potatoes Potatoes are counted as a starchy food rather than one of your five fruit and veg, because this is how they’re eaten as part of a meal. And they’re a great choice, particularly if they’re not cooked in too much salt or fat. They’re a good source of energy, fibre, B vitamins and potassium.

Although potatoes don’t contain much vitamin C compared to other vegetables, in Britain we get a lot of our daily vitamin C from them because we eat so many.

Whether they're mashed, boiled, sautéed or steamed, you’ll find potatoes in many British and international dishes from shepherd's pie to Spanish omelette. Potatoes can also give soups a thick and creamy texture without having to add butter or cream. When cooking or serving try to go for lower fat (polyunsaturated) spreads or unsaturated oils like olive or sunflower instead of butter.

There are lots of varieties of potatoes, which are great for cooking in different ways. New potatoes are planted and harvested early in the year and are a little higher in vitamin C. Some are more ‘waxy’, good for using in salads, others have a ‘floury’ texture, great for fluffy mash. But for a good all-round potato choose a King Edward or a Maris Piper.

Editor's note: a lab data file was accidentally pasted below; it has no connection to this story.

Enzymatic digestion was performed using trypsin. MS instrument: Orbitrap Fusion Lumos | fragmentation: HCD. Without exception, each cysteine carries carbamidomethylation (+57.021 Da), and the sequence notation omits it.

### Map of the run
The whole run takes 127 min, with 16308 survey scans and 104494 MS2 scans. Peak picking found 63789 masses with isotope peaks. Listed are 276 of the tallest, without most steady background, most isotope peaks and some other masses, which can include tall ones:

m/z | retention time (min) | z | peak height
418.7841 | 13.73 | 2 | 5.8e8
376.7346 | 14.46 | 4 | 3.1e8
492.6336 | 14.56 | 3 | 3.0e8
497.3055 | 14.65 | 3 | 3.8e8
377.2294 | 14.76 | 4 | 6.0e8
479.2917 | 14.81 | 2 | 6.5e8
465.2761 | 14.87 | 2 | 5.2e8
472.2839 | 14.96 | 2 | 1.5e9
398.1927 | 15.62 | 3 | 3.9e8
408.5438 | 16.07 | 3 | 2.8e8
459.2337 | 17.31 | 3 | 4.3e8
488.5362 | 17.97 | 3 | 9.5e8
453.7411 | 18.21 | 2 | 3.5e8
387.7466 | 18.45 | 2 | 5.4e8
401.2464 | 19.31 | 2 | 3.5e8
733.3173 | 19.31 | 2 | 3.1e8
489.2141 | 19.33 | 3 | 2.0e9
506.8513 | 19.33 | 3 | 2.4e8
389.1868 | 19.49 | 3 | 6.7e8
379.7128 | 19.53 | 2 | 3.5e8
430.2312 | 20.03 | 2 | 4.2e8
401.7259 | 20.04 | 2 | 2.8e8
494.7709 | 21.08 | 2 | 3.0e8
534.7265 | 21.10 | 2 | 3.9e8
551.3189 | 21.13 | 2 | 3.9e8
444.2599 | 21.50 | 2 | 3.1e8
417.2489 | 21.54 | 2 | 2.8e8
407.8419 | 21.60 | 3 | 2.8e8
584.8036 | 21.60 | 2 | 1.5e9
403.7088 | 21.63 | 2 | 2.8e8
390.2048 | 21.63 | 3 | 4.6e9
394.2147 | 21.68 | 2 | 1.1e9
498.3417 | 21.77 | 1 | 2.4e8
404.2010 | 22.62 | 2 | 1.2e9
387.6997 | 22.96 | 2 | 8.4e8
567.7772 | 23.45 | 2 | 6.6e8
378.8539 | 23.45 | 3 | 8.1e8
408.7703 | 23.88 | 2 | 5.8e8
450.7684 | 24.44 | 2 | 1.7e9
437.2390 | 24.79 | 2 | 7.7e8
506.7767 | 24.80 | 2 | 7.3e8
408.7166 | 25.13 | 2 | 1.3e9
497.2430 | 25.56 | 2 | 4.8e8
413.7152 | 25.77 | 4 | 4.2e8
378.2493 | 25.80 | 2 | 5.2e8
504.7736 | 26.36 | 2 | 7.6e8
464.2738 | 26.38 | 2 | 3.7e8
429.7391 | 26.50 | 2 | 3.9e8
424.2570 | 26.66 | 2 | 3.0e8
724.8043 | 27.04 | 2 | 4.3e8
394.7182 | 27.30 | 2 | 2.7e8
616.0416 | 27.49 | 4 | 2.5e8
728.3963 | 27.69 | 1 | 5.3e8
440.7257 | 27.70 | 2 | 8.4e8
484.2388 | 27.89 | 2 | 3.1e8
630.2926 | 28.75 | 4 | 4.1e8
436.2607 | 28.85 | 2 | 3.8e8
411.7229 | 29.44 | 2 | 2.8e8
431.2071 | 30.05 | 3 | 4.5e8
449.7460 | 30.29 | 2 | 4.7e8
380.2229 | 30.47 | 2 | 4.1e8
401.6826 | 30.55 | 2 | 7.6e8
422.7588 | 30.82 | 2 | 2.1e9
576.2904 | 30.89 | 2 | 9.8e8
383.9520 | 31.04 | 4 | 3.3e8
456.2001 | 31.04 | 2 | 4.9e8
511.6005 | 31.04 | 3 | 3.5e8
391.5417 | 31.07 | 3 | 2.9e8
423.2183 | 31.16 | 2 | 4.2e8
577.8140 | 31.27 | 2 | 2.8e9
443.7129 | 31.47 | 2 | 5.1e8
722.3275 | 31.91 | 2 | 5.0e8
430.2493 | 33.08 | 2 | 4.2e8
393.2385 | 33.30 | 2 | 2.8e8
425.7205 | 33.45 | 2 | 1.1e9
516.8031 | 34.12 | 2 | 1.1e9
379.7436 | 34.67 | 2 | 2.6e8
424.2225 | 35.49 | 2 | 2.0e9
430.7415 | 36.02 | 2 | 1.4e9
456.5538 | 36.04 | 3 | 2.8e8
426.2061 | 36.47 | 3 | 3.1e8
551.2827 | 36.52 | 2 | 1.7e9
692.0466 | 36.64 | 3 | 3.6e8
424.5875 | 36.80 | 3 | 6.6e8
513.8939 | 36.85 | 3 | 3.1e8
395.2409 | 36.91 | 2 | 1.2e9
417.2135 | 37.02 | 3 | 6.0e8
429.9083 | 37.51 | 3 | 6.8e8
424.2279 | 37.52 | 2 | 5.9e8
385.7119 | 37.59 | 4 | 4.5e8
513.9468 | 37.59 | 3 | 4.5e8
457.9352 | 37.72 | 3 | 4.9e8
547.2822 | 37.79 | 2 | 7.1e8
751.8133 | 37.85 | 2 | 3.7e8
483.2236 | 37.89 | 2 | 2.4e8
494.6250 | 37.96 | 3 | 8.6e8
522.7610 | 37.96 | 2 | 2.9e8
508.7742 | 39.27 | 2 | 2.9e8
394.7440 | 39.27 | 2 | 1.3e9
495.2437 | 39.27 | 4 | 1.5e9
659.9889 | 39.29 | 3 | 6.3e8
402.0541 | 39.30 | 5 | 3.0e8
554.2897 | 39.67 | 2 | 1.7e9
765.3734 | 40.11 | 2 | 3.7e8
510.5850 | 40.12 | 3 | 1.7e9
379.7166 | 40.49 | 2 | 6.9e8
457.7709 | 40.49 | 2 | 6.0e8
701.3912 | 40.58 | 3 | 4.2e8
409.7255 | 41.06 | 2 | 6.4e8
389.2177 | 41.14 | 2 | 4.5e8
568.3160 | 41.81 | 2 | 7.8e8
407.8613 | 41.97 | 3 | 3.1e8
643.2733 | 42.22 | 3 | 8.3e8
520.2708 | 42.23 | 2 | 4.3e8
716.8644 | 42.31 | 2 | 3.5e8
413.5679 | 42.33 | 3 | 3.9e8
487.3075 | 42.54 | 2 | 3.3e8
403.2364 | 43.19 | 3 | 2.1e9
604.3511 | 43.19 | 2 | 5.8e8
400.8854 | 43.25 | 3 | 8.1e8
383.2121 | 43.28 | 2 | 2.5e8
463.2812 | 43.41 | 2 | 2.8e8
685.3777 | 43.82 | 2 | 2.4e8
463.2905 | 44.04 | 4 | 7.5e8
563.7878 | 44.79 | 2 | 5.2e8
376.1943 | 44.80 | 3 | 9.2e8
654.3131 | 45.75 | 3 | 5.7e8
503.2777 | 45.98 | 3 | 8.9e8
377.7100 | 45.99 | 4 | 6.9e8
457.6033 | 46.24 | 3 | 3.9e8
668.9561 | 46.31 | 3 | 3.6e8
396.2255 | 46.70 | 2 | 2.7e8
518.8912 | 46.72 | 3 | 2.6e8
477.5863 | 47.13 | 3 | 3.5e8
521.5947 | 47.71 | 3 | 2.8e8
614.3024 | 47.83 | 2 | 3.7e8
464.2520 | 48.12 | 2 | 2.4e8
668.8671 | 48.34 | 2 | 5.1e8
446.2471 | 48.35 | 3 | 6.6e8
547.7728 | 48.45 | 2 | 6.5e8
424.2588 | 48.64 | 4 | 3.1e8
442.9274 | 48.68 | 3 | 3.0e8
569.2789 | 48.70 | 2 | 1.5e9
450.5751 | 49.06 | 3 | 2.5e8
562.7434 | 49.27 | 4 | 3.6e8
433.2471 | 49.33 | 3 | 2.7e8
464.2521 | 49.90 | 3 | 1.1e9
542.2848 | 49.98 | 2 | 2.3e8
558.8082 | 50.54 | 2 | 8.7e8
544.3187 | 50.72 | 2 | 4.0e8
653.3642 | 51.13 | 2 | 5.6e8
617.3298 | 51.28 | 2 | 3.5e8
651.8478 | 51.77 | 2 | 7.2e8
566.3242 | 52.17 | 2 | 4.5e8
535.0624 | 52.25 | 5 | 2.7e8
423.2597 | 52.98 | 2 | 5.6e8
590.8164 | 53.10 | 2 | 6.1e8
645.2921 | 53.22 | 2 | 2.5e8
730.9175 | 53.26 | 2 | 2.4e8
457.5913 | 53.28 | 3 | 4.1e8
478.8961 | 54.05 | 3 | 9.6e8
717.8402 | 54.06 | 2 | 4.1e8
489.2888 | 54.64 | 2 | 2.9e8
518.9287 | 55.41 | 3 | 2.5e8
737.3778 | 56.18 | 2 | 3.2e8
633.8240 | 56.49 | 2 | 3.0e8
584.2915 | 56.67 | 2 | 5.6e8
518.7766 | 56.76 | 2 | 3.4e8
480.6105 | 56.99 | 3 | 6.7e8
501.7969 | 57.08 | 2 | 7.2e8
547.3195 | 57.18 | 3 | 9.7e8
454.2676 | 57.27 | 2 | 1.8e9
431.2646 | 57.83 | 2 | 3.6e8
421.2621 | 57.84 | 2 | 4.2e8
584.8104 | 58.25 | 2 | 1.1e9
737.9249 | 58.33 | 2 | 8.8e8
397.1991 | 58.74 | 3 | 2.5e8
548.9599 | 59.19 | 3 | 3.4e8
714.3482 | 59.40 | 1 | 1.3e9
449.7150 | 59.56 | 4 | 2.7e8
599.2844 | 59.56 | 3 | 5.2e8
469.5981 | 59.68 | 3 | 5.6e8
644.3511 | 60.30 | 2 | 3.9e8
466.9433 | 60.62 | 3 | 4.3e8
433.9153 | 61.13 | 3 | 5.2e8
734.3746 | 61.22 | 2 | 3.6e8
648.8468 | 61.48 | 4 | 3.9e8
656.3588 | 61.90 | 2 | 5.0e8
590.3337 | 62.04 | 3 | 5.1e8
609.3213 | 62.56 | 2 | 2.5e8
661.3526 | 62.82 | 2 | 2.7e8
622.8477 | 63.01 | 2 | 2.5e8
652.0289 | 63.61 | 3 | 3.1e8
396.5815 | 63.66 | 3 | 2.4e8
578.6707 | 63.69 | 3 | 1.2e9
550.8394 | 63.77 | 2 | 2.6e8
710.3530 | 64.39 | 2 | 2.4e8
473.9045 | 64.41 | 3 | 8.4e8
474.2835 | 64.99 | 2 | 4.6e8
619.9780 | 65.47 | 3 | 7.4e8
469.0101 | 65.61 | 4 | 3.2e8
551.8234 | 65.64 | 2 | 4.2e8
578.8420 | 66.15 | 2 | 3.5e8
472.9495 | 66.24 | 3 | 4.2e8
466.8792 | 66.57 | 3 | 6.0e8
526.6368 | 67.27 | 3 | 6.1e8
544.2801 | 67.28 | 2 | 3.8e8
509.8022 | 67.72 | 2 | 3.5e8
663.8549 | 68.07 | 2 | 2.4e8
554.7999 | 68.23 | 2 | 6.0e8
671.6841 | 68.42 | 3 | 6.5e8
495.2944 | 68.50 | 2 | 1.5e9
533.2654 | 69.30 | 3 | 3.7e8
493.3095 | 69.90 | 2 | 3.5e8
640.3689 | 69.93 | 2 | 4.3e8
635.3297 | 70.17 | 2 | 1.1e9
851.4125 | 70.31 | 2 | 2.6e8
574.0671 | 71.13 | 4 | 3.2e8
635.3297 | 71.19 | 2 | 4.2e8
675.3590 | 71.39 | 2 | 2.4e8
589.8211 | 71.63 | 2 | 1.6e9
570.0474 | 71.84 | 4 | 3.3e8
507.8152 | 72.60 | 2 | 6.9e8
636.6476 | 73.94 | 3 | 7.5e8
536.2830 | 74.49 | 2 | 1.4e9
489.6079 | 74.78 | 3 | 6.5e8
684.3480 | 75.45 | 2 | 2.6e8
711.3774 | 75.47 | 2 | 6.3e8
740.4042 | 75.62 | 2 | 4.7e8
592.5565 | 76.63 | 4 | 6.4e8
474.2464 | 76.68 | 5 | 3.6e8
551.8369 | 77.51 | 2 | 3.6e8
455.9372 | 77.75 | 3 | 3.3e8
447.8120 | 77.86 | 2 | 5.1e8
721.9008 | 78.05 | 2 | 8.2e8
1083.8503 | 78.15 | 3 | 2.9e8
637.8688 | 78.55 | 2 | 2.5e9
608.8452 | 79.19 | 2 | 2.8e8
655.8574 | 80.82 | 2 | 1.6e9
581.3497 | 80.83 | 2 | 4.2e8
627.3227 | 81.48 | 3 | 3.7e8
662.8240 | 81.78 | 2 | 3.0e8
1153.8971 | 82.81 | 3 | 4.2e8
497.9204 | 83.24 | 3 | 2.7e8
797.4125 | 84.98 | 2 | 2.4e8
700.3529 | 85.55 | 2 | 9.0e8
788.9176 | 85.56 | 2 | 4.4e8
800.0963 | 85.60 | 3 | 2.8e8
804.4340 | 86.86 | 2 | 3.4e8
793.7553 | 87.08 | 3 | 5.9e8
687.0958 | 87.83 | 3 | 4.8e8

To get the most out of them, leave the skins on to keep in more of the fibre and vitamins. If you’re boiling them some nutrients will leak out into the water, especially if you’ve peeled them. So use only enough water to cover them and cook for the minimum time.

Storing and Cooking

You should keep potatoes somewhere dark, cool and dry, but not in the fridge. This is because putting them in the fridge can increase the amount of sugar they hold, which could lead to higher levels of a chemical called acrylamide when the potatoes are roasted, baked or fried at high temperatures.

Keeping potatoes cool and dry will also help stop them sprouting, you shouldn’t eat any green or sprouting bits of potatoes.